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By Dustin Siggins

May 22, 2015 (LifeSiteNews.com) – Boy Scouts of America president Robert Gates says the youth organization must change with the times and allow open homosexual men to serve as Scout leaders.

Gates, the former U.S. Secretary of Defense and CIA Director, said in a speech at the 2015 Boy Scouts of America (BSA) National Annual Meeting Thursday that the Boy Scouts would have to adjust to "the social, political, and juridicial changes taking place in our country -- changes taking place a pace this past year no one anticipated."

According to Gates, the way to balance the religious affiliations of "some 70% of our scout units" and avoid "a broad [court] ruling that could forbid any kind of membership standard" is to offer individual troops a flexible membership policy. 

"For me, I support a policy that accepts and respects our different perspectives and beliefs, allows religious organizations -- based on First Amendment protections of religious freedom -- to establish their own standards for adult leaders, and preserves the Boy Scouts of America now and forever."

"I truly fear that any other alternative will be the end of us as a national movement," said Gates, who said that BSA should "seize control of our own future, set our own course, and change our policy in order to allow charter partners -- unit sponsoring organizations -- to determine the standards for their Scout leaders."

This is not the first time that Gates, who led the military to end its two decades-long Don't Ask, Don't Tell policy, has supported gay Scout leaders. Last year, he said that he "would have supported having gay Scoutmasters, but at the same time, I fully accept the decision that was democratically arrived at by 1,500 volunteers from across the entire country."

In 2013, BSA allowed openly homosexual scouts for the first time. That policy reads: "No youth may be denied membership in the Boy Scouts of America on the basis of sexual orientation or preference alone,” and took effect on January 1, 2014.

A year ago, Gates said he "was prepared to go further than the decision that was made" to allow gay Scout members, but decided that "to try to take last year's decision to the next step would irreparably fracture and perhaps even provoke a formal, permanent split in this movement - with the high likelihood neither side would subsequently survive on its own."

This week, though, Gates said that "events during the past year have confronted us with urgent challenges I did not foresee and which we cannot ignore."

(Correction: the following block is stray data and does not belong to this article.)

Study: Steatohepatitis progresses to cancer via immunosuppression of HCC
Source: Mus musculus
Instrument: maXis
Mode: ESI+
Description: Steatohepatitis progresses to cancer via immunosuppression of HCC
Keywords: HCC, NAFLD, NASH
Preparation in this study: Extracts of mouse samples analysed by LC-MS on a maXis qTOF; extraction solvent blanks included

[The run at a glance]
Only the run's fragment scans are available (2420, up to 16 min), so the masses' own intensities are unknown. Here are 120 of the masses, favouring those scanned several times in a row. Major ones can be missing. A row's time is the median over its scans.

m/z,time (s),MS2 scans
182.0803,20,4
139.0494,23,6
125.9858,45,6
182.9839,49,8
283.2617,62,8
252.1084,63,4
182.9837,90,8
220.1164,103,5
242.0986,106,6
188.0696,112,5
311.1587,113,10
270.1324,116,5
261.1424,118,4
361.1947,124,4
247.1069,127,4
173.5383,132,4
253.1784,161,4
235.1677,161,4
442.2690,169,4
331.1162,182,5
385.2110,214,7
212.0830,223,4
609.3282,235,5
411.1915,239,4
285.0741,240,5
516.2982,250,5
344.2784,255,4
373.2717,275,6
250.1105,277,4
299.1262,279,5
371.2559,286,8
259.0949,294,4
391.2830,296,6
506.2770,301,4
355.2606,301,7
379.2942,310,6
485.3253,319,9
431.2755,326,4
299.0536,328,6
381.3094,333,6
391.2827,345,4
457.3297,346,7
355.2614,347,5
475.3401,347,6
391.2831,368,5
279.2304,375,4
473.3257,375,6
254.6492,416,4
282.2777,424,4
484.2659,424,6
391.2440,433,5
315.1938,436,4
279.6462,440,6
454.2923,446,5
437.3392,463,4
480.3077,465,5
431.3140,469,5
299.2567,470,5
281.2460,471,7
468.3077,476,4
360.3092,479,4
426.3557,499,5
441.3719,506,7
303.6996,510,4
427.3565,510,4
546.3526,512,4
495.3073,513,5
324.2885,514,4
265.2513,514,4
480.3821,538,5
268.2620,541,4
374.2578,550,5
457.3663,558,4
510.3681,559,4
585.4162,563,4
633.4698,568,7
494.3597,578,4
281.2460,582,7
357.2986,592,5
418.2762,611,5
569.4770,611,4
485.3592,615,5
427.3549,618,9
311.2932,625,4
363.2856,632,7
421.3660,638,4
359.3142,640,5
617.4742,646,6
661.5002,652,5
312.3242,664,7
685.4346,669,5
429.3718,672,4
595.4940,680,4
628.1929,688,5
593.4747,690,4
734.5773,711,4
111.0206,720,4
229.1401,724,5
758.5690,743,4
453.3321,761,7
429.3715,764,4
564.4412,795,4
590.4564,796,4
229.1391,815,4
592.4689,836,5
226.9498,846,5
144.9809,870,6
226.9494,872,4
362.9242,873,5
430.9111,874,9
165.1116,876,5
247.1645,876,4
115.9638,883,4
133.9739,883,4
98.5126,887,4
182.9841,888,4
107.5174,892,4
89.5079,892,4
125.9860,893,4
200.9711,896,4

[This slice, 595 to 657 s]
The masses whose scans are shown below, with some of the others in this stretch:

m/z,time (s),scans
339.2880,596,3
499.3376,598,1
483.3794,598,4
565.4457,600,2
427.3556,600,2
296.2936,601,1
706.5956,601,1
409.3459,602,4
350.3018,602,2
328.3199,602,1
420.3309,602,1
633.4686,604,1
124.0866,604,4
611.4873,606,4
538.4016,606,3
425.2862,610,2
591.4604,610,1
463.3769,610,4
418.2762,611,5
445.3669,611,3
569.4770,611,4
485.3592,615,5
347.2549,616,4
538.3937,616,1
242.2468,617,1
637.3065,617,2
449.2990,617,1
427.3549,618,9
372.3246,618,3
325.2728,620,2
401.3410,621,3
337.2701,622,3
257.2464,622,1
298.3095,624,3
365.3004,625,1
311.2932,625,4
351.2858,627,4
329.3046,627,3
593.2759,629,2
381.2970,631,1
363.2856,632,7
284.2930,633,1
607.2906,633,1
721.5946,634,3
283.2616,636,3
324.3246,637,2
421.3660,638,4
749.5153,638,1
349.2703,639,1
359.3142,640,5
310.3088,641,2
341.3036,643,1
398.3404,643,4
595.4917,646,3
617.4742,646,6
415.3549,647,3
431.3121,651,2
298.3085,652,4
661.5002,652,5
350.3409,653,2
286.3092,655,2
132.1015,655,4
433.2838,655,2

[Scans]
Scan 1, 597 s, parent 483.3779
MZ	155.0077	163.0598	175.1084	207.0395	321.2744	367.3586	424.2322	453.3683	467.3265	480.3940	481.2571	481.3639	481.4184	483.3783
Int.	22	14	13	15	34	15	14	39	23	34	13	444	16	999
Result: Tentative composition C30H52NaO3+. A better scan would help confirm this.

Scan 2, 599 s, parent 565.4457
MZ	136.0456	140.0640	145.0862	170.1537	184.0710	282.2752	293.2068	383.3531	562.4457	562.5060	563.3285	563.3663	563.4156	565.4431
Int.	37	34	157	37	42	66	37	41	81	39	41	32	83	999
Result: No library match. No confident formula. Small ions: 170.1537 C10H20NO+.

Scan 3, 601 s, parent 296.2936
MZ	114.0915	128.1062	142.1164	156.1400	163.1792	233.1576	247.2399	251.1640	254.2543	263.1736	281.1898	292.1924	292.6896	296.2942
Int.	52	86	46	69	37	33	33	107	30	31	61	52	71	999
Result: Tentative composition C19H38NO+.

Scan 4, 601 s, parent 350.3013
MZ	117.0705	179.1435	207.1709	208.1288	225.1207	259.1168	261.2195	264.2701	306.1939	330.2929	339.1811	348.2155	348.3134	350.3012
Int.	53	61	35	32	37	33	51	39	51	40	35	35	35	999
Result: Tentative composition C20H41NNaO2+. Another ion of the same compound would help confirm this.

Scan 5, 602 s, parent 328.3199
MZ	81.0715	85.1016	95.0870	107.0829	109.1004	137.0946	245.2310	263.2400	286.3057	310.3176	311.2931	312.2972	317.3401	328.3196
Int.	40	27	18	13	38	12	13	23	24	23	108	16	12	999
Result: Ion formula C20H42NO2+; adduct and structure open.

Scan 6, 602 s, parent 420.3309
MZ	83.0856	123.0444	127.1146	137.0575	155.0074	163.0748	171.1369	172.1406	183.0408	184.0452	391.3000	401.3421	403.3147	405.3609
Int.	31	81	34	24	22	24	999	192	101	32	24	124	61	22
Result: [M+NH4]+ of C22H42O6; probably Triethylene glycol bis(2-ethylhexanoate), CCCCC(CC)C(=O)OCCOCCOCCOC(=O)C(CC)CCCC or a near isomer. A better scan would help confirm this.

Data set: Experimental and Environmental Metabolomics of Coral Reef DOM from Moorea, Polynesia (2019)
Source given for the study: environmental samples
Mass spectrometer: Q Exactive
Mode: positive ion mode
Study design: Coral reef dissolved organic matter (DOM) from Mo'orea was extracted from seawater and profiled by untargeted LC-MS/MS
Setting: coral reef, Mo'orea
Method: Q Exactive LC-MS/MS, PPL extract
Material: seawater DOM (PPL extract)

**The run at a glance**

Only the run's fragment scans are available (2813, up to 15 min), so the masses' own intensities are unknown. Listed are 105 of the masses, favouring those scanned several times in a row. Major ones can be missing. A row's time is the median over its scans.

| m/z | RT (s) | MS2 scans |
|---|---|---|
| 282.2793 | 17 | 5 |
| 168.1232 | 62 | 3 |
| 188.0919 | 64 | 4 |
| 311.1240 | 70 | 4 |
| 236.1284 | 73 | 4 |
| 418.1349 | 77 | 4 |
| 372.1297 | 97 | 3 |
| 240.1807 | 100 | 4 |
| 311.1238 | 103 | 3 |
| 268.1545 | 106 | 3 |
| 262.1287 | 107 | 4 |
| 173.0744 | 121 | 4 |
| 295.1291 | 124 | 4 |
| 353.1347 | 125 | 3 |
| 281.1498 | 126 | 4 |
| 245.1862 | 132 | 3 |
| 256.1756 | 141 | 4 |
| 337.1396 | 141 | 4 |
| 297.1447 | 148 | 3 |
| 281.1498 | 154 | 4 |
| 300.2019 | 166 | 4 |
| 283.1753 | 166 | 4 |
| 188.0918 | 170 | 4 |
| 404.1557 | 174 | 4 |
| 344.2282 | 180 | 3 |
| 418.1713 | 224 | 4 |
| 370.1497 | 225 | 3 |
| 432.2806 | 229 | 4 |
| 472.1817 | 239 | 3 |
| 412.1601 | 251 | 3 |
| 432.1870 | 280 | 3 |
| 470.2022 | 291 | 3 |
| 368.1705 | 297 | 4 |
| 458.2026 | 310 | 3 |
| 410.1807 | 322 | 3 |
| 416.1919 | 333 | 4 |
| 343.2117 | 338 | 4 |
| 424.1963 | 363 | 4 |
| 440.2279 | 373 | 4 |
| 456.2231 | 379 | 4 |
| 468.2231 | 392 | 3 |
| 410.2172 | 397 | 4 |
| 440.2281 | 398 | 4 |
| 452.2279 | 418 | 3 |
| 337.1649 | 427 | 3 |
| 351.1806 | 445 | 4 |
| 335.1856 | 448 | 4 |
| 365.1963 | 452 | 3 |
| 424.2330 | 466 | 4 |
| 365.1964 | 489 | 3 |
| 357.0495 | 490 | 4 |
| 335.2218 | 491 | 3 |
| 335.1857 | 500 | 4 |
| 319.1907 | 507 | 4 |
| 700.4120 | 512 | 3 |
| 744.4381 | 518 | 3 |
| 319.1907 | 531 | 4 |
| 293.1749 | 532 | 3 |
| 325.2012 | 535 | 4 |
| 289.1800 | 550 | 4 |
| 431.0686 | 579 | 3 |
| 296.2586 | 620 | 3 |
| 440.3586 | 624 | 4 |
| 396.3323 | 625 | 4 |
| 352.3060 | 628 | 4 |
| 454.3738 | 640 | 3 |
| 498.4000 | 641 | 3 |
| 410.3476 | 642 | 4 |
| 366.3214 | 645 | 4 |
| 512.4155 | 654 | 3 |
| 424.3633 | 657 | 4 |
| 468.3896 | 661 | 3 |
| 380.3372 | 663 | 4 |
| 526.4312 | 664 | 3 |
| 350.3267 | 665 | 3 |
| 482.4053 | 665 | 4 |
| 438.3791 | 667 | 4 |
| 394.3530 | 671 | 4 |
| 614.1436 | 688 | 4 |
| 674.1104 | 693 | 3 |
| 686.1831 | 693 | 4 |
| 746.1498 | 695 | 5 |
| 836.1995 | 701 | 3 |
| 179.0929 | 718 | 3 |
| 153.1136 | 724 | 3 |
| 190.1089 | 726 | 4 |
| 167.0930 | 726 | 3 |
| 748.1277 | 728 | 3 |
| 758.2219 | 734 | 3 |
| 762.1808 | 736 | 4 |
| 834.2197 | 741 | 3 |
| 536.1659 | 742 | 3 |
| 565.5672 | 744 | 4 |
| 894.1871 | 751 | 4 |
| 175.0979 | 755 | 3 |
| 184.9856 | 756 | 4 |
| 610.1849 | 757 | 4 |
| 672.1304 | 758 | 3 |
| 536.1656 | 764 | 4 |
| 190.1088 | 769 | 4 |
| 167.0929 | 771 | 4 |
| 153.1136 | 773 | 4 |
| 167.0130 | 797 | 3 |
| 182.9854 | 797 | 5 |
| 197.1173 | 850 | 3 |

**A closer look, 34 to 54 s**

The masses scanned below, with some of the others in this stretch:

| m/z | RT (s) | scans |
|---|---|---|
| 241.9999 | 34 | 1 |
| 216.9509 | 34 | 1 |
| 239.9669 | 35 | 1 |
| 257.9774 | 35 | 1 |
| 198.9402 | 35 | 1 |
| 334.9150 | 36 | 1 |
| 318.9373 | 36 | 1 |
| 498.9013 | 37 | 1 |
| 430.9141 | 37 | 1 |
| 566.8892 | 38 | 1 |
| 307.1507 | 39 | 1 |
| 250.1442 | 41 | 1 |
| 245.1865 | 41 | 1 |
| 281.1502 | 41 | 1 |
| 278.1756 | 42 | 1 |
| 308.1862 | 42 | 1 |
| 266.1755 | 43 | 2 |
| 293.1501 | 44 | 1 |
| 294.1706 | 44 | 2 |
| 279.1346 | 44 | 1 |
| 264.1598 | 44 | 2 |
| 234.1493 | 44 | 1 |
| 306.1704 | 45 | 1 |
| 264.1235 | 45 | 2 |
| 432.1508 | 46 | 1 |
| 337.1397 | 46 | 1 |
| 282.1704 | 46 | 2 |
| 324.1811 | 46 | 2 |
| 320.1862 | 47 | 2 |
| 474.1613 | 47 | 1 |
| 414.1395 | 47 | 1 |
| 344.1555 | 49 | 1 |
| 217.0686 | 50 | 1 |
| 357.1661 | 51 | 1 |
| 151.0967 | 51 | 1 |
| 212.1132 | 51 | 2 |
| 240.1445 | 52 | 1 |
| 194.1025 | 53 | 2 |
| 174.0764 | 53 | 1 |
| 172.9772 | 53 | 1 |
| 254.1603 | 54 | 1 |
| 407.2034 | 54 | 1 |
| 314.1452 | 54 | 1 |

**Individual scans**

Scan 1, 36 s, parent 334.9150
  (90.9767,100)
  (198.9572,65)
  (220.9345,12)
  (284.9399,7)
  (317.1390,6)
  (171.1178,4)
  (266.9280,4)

"We cannot ignore growing internal challenges to our current membership policy, from some councils... in open defiance of the policy," said Gates. 

However, Gates' remarks may have come too late to prevent internal challenges from splitting BSA. Due to the 2013 vote, a number of Scouting alternatives launched, including the organization Trail Life USA. The latter group says it aims "to be the premier national character development organization for young men which produces Godly and responsible husbands, fathers, and citizens." 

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In January, Trail Life USA said it has "over 540 Troops in 48 states and the registration of nearly 20,000 adults and boys..."

Furthermore, the decision by BSA to allow gay scouts has led to criticism from people on both sides of the debate. Homosexual activists say the group did not go far enough, whereas many Christian parents and organizations say BSA is bowing to public pressure from homosexual advocates to affect its membership, despite its Christian roots.

Corporate pressure has also been aggressive. Last year, Walt Disney World threatened to not allow employees to volunteer for BSA as part of its VoluntEARS program in 2015 if the organization does not allow gay Scout leaders. Diversity Inc. reports that Merck & Co., Ernst & Young, Major League Baseball, and AT&T are just some of the other companies that have pressured BSA to further change its policies.

LifeSiteNews asked BSA whether Gates' comments indicated support for a totally flexible scout leadership policy, or just related to gay scout leaders, as well as whether BSA would take a stand against state and local laws that deny First Amendment rights to people who oppose same-sex "marriage."

BSA declined to comment, telling LifeSiteNews in a statement: "Dr. Gates’s remarks speak for themselves. ... It is important to note that no decisions were made during the National Annual Meeting. A decision is expected no later than the Boy Scouts of America’s National Executive Board meeting in October."

A video of Gates' remarks is below. The comments about membership standards begin at 8:40.